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The Sonnet: Making Time

Professor Brian Cummings explores the history of the sonnet form through John Keats and the notion of time.
A vast number of old wooden clocks stacked around each other.

In this article, Professor Brian Cummings explores time in the sonnet – have a look at the ‘see also’ section to find the poems that Professor Cummings’ examines in this article.

John Keats was short of time. When he died of tuberculosis in Rome on 23 February 1821, he was twenty-five years old. He had been writing poetry only for a few years, publishing his first in 1816. On his grave in the English Cemetery south of Rome, near the pyramid of Cestius, a line was carved on the gravestone, half-translated from the Latin poet Catullus: ‘Here lies One/ Whose Name was writ in Water.’ Keats chose the words himself: Catullus’ meaning is poetry, like love, is so transient and fleeting that it should be written in wind or running water.

The sonnet, ‘When I have fears that I may cease to be’, was written late in January 1818; Keats was twenty-two. He contrasts a fear of death (‘I may cease’), with poetic tradition (‘high-pilèd books’), or monuments in printed words (‘in charactery’). Against this he sets impermanent imagination (‘Huge cloudy symbols of a high romance’); or his mortal mind (‘And think that I may never live to trace’). The conclusion is there is not enough time to write poems, or to enjoy love (‘I shall never look upon thee more’). He has just fourteen lines to say this, when: ‘love and fame to nothingness do sink’.It is a sentimental poem, perhaps not Keats’s very best. Yet Keats has a special affinity with the sonnet form, comprising 25 of the 54 poems he published before his death. The sonnet is the poetic form of fleetingness.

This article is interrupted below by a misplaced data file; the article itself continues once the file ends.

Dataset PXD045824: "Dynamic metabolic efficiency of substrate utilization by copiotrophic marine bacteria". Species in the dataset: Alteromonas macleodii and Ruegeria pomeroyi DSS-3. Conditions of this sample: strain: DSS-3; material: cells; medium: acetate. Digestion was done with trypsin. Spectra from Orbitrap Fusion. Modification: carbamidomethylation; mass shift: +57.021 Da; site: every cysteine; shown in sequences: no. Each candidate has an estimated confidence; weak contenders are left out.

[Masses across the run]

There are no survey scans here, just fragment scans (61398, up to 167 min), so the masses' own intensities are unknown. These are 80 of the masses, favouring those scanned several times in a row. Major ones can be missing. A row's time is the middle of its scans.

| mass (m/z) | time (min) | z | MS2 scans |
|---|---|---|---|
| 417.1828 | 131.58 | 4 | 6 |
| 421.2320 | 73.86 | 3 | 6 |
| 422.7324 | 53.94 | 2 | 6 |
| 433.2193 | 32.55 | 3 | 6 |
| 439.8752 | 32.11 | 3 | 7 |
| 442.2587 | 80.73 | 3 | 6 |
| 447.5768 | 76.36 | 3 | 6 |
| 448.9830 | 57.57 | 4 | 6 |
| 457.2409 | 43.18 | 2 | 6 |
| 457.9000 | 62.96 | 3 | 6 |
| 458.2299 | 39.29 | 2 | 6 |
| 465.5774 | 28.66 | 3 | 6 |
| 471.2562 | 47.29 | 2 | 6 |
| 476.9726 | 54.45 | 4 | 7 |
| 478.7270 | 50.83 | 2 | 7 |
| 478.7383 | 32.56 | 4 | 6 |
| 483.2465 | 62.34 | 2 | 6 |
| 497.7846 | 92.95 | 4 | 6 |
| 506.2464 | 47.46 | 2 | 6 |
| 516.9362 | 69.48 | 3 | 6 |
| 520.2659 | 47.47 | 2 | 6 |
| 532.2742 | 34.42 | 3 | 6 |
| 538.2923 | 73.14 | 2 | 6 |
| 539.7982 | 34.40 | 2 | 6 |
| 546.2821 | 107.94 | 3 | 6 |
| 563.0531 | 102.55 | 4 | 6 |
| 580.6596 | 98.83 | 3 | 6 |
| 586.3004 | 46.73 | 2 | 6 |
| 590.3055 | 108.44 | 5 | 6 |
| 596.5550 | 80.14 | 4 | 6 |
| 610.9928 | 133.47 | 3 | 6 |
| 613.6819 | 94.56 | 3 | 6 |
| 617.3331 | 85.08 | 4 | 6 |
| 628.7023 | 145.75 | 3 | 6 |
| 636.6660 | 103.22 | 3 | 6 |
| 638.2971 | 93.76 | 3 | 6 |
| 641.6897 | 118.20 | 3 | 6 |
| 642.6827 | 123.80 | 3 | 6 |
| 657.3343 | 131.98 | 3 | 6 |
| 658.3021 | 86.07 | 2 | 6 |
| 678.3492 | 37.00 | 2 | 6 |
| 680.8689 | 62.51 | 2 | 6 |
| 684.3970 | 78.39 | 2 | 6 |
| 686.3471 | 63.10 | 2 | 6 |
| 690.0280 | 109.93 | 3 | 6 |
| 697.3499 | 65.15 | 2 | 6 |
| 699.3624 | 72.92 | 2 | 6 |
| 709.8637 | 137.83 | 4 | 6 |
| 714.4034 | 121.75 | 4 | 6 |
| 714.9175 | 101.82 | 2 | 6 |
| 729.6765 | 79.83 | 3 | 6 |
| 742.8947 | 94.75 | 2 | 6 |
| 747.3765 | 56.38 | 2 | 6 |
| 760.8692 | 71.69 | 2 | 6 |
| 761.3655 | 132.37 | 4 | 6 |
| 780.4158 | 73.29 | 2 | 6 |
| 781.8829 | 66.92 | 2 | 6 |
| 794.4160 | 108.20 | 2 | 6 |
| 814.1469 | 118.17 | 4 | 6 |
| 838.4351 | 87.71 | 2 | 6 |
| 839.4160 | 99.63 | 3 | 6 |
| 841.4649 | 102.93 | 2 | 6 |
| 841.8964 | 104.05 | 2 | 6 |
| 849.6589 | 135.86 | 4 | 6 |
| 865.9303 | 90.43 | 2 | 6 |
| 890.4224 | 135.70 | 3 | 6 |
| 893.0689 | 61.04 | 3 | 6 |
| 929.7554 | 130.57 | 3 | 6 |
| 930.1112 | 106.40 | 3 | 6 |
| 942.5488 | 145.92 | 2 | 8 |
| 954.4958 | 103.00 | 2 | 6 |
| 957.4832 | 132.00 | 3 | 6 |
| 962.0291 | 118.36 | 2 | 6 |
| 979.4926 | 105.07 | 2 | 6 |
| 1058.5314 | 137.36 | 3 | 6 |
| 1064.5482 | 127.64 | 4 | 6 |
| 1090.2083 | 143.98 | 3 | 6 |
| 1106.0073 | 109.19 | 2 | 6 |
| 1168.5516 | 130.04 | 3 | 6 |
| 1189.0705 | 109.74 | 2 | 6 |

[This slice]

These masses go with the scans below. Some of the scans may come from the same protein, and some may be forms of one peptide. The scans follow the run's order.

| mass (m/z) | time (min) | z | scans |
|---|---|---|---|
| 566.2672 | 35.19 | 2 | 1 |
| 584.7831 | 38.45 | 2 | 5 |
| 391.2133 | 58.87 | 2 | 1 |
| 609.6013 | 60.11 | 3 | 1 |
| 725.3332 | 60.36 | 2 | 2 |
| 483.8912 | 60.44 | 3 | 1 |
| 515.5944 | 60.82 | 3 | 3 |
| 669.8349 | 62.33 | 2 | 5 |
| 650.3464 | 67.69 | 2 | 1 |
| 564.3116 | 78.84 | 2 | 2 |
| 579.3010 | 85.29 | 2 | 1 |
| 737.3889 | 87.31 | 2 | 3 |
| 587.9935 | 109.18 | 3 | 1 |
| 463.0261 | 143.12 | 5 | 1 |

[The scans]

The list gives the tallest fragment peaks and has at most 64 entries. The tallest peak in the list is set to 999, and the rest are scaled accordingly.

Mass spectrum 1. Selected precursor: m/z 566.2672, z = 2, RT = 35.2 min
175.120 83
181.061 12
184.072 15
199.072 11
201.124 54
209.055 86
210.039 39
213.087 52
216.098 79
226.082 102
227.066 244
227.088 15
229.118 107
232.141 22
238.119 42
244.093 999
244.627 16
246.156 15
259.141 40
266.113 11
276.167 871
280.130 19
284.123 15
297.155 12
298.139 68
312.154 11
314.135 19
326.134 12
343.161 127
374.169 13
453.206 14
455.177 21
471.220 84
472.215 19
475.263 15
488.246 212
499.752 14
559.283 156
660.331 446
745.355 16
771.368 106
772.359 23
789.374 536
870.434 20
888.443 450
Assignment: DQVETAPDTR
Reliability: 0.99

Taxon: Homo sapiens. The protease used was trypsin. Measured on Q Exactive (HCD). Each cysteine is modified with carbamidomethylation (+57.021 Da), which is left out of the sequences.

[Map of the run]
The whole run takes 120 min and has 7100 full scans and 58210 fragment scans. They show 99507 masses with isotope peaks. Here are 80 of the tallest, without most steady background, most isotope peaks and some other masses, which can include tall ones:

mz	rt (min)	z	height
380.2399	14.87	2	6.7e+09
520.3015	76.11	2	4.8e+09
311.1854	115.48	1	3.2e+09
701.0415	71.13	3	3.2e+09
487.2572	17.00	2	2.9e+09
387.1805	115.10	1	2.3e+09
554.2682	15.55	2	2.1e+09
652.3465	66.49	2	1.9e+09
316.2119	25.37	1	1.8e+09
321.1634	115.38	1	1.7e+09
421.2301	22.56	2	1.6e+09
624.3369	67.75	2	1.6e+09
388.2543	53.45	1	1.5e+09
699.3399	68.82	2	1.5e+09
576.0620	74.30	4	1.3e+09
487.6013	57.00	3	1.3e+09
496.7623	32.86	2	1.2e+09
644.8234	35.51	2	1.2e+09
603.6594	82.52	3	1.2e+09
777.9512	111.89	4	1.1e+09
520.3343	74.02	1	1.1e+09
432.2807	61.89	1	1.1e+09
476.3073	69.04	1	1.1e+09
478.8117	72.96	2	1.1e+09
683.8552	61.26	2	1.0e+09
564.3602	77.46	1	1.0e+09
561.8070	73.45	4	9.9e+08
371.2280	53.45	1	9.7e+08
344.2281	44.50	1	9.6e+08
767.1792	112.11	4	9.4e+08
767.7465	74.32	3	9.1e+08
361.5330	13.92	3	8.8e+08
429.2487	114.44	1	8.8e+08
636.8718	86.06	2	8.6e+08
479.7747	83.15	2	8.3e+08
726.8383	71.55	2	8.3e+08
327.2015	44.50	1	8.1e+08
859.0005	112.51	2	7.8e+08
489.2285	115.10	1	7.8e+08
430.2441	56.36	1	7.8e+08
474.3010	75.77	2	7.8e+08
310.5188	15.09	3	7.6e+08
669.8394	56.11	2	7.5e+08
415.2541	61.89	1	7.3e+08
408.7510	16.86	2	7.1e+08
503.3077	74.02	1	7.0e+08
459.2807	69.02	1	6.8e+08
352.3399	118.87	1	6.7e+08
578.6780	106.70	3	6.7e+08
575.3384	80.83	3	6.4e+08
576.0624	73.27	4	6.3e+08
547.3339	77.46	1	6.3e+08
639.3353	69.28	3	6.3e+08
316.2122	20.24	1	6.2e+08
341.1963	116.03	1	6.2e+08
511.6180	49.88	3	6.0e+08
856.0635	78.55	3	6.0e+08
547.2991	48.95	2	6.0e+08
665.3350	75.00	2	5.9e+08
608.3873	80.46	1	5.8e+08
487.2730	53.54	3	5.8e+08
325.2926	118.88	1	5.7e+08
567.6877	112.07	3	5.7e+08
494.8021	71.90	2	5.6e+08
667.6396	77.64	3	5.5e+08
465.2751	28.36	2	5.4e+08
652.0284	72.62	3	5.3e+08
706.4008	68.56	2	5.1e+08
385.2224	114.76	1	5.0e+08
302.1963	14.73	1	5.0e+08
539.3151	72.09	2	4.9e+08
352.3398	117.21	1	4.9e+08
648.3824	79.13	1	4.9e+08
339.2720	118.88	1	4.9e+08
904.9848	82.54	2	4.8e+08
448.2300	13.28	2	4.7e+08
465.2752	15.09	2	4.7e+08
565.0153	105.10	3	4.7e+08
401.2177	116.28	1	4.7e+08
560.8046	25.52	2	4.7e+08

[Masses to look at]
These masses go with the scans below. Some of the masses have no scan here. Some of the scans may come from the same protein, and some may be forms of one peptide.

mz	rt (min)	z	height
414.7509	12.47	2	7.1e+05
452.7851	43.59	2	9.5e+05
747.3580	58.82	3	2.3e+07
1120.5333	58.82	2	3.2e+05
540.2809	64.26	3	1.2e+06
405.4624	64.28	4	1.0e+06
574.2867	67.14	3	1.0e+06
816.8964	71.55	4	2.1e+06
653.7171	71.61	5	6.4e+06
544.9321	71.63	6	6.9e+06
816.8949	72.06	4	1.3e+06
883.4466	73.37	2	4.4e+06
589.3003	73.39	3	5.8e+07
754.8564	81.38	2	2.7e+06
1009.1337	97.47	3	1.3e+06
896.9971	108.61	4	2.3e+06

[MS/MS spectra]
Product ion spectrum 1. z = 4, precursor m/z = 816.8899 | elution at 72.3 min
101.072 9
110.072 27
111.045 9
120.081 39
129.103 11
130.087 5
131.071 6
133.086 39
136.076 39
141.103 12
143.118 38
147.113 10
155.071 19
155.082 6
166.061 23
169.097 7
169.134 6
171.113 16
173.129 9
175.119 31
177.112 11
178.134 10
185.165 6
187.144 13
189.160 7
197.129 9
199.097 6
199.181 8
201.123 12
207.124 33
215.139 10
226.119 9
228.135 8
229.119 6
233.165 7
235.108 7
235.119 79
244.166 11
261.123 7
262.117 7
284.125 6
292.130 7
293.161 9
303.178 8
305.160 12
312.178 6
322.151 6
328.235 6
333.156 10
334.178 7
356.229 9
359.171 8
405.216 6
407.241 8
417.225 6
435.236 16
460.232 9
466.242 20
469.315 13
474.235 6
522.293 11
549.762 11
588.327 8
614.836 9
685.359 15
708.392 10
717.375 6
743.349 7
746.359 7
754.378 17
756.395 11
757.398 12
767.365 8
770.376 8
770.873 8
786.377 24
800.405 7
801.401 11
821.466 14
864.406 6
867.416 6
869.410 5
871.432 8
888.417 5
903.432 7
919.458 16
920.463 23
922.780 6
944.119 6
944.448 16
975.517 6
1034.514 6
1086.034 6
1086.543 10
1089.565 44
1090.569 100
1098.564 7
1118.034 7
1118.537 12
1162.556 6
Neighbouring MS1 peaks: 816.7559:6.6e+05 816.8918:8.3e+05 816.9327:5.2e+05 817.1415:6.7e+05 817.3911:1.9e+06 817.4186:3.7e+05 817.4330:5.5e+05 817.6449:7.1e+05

However, another feature of the sonnet is intertextuality. It was invented in Sicily in the thirteenth century; Dante wrote a lot in La vita nuova, citing sonnets by an older contemporary, Guido Cavalcanti. Petrarch, imitating Dante, took sonnets to new heights, writing hundreds addressed to his love Laura. Her name in Italian is a pun on breath (l’aura) and the laurel tree (laura). A laurel wreath is worn by poets. Petrarch’s sonnets figuratively relate losing time with desiring poetic immortality. Other poets adored Petrarch for it: all Europe wrote Petrarchan sonnets for two hundred years. In England, sonnets enjoyed a huge vogue in the Elizabethan era, think of William Shakespeare.

Many critics suggest Shakespeare is in Keats’s head in all his sonnets. Our poem is compared to Sonnet 60 (‘Like as the waves make towards the pebbled shore’), on time and death. However, a special thing to notice about Keats’s poem is its first word ‘When’. When is the adverb expressing time. It can be used in direct question (as in a poem written in 1000 AD, ‘Hwonne ær he beo dead?’); or impatiently of the future (‘when are you coming?’); in a past tense (= at the time that); or as a relative pronoun, signifying suddenness (when: just then); even for getting a drink (‘say when’). It is the perfect grammar for duration, or time passing.